In an interview with DW, Archbishop of Karachi Joseph Coutts talks about the attacks on Christians in Pakistan, and whether his elevation to the position of cardinal will be helpful in dealing with the grim situation.
Pope Francis announced Sunday that he had chosen 14 men to become cardinals at a ceremony on June 29. Among those he named were Louis Raphael I Sako, the Baghdad-based patriarch of Babylonia of the Chaldeans, as well as Archbishop of Karachi Joseph Coutts. In both Iraq and Pakistan, Christians are a vulnerable minority.
Also notable was Pope Francis' choice of Monsignor Konrad Krajewski, a Pole who is known for helping Rome's homeless and poor.
Pakistan's Christians and other religious minorities complain of legal and social discrimination in their country. In the past few years, many Christians and Hindus have been brutally murdered over unproven blasphemy allegations.
One of Pakistan's most high profile blasphemy cases is that of Asia Bibi, a Christian woman who was found guilty of committing blasphemy while working in the fields in 2009 and was sentenced to death. In 2014, her death sentence was upheld by the Lahore High Court. Amnesty International called the verdict a "grave injustice."
In one case, a young Christian girl with Down syndrome was accused in August 2012 of of burning pages upon which verses of the Koran were inscribed. Rimsha Masih was taken into police custody and only released months later, when charges were dropped. The case caused an uproar in her home town and beyond and sparked riots and violence against Christians in the region. In 2013, she and her family relocated to Canada.
In 2014, a Christian couple was beaten to death for allegedly desecrating a copy of the Koran. Their bodies were subsequently burned in a brick kiln.
In September last year, a Christian man in Pakistan was sentenced to death for sharing "blasphemous" material on WhatsApp.
In an interview with DW, Archbishop of Karachi Joseph Coutts talked about the plight of Christians in Pakistan, and how his elevation to the position of cardinal could help alleviate it.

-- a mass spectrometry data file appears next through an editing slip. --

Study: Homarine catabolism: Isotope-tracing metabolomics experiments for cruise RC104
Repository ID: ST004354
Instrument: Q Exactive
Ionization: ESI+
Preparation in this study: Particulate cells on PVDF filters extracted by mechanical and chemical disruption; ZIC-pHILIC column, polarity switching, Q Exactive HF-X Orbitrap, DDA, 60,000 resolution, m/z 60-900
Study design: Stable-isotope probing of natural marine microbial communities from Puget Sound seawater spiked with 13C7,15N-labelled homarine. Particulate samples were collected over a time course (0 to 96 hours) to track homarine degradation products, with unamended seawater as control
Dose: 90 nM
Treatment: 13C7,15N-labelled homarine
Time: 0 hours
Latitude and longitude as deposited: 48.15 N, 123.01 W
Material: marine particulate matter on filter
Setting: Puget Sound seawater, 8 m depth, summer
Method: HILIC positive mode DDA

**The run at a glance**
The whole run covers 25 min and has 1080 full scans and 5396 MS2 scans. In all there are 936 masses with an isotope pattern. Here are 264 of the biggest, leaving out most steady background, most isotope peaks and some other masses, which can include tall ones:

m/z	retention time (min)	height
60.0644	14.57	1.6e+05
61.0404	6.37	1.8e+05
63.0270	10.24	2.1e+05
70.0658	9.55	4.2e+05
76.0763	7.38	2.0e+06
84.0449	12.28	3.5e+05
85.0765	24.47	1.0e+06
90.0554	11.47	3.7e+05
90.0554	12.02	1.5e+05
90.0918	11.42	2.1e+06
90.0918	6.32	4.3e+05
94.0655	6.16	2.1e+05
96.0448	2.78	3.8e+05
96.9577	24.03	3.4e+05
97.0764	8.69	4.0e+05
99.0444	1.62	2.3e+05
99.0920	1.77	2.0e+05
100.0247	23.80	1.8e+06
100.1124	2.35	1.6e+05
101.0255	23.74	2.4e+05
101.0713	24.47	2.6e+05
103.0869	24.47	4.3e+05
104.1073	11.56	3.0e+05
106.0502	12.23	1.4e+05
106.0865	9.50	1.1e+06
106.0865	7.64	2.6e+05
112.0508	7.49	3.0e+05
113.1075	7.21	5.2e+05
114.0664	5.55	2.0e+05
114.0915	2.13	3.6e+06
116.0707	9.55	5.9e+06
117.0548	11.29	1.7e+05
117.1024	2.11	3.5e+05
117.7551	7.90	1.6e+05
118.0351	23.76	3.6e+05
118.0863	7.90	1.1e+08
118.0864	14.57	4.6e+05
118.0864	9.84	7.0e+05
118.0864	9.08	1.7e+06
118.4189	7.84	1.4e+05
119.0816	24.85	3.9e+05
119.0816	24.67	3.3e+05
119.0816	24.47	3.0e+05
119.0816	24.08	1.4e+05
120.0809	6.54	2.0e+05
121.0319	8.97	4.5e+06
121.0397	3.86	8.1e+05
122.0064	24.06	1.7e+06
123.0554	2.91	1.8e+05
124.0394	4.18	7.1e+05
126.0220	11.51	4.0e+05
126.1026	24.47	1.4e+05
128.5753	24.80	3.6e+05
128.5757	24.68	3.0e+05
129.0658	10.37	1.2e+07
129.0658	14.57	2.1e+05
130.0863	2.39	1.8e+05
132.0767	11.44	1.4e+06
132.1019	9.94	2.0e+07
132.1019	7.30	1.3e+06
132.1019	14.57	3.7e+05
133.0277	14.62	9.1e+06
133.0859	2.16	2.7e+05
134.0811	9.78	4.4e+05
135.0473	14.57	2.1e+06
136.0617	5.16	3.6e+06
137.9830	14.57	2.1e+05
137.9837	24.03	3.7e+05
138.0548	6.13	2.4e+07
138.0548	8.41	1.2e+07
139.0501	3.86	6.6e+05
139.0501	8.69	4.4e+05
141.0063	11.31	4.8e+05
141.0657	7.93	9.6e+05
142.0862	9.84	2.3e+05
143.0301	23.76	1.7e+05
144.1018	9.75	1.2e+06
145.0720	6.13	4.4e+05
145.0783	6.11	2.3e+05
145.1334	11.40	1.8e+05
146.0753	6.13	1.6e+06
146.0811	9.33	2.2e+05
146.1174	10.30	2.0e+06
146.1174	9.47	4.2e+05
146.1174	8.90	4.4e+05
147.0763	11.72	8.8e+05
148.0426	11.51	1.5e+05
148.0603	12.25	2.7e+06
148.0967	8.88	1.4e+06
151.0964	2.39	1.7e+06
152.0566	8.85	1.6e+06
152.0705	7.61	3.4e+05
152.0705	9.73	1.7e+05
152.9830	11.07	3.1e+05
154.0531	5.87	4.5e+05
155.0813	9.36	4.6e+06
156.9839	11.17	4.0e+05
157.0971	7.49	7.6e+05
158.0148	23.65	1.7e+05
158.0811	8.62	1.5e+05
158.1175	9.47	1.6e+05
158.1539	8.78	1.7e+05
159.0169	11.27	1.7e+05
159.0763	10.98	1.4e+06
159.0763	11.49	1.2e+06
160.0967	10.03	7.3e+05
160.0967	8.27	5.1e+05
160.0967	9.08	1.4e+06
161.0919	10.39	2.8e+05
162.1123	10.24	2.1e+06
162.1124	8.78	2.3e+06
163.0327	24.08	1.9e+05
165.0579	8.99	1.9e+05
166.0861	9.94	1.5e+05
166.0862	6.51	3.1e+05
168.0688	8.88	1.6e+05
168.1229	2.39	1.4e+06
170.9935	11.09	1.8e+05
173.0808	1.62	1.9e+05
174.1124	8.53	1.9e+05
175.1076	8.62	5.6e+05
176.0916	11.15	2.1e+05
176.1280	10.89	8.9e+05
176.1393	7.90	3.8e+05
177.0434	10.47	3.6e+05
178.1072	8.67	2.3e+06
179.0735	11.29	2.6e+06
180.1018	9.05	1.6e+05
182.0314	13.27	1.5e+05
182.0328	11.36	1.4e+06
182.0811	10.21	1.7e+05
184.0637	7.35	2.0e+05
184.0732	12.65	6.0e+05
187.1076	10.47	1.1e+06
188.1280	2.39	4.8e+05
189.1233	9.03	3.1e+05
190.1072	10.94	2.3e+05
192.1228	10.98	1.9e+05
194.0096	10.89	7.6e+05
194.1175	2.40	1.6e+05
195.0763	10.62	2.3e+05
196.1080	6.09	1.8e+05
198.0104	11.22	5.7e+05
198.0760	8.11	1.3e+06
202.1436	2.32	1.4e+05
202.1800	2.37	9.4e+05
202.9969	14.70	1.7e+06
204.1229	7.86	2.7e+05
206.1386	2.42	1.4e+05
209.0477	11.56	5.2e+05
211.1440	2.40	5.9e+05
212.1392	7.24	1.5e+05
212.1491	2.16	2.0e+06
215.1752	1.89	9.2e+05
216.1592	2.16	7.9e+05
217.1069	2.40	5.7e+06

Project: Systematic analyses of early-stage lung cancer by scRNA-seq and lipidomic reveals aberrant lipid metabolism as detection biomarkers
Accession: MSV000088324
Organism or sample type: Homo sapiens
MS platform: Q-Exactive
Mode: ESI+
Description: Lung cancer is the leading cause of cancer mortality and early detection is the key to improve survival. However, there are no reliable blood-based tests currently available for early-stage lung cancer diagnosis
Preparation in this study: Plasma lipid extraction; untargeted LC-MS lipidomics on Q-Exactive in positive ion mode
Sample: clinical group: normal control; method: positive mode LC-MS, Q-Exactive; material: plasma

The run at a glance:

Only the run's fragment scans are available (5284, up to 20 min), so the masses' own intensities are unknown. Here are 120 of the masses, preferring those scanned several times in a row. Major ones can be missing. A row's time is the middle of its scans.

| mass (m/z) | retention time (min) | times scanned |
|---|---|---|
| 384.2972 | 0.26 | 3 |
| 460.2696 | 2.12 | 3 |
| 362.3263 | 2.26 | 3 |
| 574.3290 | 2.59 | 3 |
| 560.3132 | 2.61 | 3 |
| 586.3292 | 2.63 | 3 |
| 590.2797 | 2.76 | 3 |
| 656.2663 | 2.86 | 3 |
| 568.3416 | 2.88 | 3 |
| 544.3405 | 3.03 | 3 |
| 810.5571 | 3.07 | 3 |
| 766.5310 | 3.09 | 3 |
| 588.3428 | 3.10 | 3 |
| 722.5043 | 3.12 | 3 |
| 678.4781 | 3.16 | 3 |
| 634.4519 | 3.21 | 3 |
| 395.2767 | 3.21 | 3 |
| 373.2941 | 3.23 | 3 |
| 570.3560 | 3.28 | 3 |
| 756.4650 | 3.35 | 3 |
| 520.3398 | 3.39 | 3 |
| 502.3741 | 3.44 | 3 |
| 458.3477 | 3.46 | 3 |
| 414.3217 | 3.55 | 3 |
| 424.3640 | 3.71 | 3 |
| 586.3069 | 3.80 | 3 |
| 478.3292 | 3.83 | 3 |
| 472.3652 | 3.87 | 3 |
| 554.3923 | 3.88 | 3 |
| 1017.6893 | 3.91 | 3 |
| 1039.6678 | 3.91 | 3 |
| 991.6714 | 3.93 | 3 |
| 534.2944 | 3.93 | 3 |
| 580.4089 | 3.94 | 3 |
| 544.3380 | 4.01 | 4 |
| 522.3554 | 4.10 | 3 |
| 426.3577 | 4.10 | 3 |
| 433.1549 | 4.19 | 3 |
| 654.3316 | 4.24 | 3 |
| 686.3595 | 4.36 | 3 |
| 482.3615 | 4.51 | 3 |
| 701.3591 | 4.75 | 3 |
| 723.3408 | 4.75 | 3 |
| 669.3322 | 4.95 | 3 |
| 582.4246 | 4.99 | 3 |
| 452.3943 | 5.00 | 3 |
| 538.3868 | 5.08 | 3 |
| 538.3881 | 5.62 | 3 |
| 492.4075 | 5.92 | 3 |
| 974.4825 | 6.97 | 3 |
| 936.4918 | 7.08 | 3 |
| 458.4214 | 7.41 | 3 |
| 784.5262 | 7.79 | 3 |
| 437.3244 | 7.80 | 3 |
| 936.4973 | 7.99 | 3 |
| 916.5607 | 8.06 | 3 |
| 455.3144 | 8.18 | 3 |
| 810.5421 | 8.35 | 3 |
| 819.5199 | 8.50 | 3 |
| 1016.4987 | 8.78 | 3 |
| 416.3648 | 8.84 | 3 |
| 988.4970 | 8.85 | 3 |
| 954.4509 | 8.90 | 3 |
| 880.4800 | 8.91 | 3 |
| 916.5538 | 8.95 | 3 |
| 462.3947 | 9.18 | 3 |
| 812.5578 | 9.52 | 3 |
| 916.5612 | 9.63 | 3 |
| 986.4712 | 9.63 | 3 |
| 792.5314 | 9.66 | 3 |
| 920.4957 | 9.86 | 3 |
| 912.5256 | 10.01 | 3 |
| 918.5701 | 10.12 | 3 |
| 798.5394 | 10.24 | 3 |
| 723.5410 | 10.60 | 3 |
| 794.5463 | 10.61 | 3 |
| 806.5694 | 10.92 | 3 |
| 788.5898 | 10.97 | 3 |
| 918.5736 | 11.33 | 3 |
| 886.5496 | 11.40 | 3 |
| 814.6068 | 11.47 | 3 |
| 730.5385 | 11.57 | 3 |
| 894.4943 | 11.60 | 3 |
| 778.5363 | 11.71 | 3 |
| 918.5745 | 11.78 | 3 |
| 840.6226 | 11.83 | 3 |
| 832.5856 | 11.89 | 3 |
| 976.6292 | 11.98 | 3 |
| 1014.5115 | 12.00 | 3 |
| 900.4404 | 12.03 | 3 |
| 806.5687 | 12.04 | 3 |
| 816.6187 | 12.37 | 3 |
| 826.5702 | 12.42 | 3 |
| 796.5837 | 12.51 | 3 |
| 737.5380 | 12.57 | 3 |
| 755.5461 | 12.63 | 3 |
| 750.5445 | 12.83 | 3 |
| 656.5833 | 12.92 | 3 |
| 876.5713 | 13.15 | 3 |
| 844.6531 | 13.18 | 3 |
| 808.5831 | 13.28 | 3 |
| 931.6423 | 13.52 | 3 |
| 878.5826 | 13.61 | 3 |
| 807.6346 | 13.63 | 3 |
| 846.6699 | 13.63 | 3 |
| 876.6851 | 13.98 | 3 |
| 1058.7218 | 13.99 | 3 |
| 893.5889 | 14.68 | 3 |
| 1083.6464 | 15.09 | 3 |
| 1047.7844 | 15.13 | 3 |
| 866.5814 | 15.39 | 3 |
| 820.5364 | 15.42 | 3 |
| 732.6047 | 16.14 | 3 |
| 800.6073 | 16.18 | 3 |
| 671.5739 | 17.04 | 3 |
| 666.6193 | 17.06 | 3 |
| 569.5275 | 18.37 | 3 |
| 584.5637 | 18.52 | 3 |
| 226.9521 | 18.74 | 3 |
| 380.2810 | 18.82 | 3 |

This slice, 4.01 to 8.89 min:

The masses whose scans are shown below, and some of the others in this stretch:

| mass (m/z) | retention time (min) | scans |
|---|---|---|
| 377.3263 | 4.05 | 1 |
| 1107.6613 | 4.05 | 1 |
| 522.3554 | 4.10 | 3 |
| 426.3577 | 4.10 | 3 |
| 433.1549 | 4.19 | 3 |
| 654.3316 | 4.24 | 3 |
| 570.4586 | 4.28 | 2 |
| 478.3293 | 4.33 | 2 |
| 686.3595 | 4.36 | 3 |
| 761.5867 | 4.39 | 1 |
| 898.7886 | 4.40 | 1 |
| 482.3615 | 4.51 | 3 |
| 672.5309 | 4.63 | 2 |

DW: What was your first reaction when you heard that you were one of the churchmen whom Pope Francis has chosen to elevate to the position of cardinal?
Joseph Coutts: It was a big surprise for me. I was not expecting it. It is not only an honor for me but also an honor for Pakistan. After 24 years, Pakistan will have another cardinal; the last Pakistani cardinal, who died in 1994, was Joseph Cordiero.
The Christian community in Pakistan is facing many problems. Will your elevation help alleviate their situation?
Pakistan's Christians are struggling to be recognized as equal citizens. The country's founder, Muhammad Ali Jinnah, wanted religious minorities to be treated as equal citizens. But some Muslims consider Christians second class citizens. But in a modern democracy, it is not acceptable.
Cardinals don't have any political power. As a religious leader, I'm not allowed to enter politics. My task is to deal with moral and spiritual issues. Having said that, I believe that my selection as cardinal does acknowledge that there is a viable, visible and active Christian community in Pakistan.
Churches in Pakistan have come increasingly under attack. Who do you blame for that?
I don't know who is actually behind these attacks, but I can say confidently that the common people in Pakistan are not involved in these assaults. Terrorists subscribe to an extremist ideology and they are the ones who have also been targeting mosques and shrines.
Is the Pakistani government providing enough security to the Christian community?
The government has been very cooperative in this regard, but we understand it is not an easy task as there are hundreds of churches across the country. It is unfortunate that the places of worship need state protection.
The attacks on churches are a new phenomenon in Pakistan. The surge in terrorism, however, is a global phenomenon and groups like the "Islamic State" (IS) and al-Qaida are behind it. But one thing is clear that Pakistan is doing its best to combat terrorism.
Will you try to convince Pakistani authorities to pardon Asia Bibi, the imprisoned Christian woman accused of committing blasphemy?
I have no such plans yet.
What is your take on the forced conversions of Christians?
It is a big issue in Pakistan. When I talk to my Muslim friends, including Islamic scholars, they tell me that Islam does not permit forced religious conversions. But it is happening in the country. Not only Christians, other minority groups such as Hindus are also being forced to covert to Islam.
Joseph Coutts has been the Archbishop of Karachi since 2012. He was Bishop of Faisalabad from 1998 to 2012.
The interview was conducted by Shah Meer Baloch.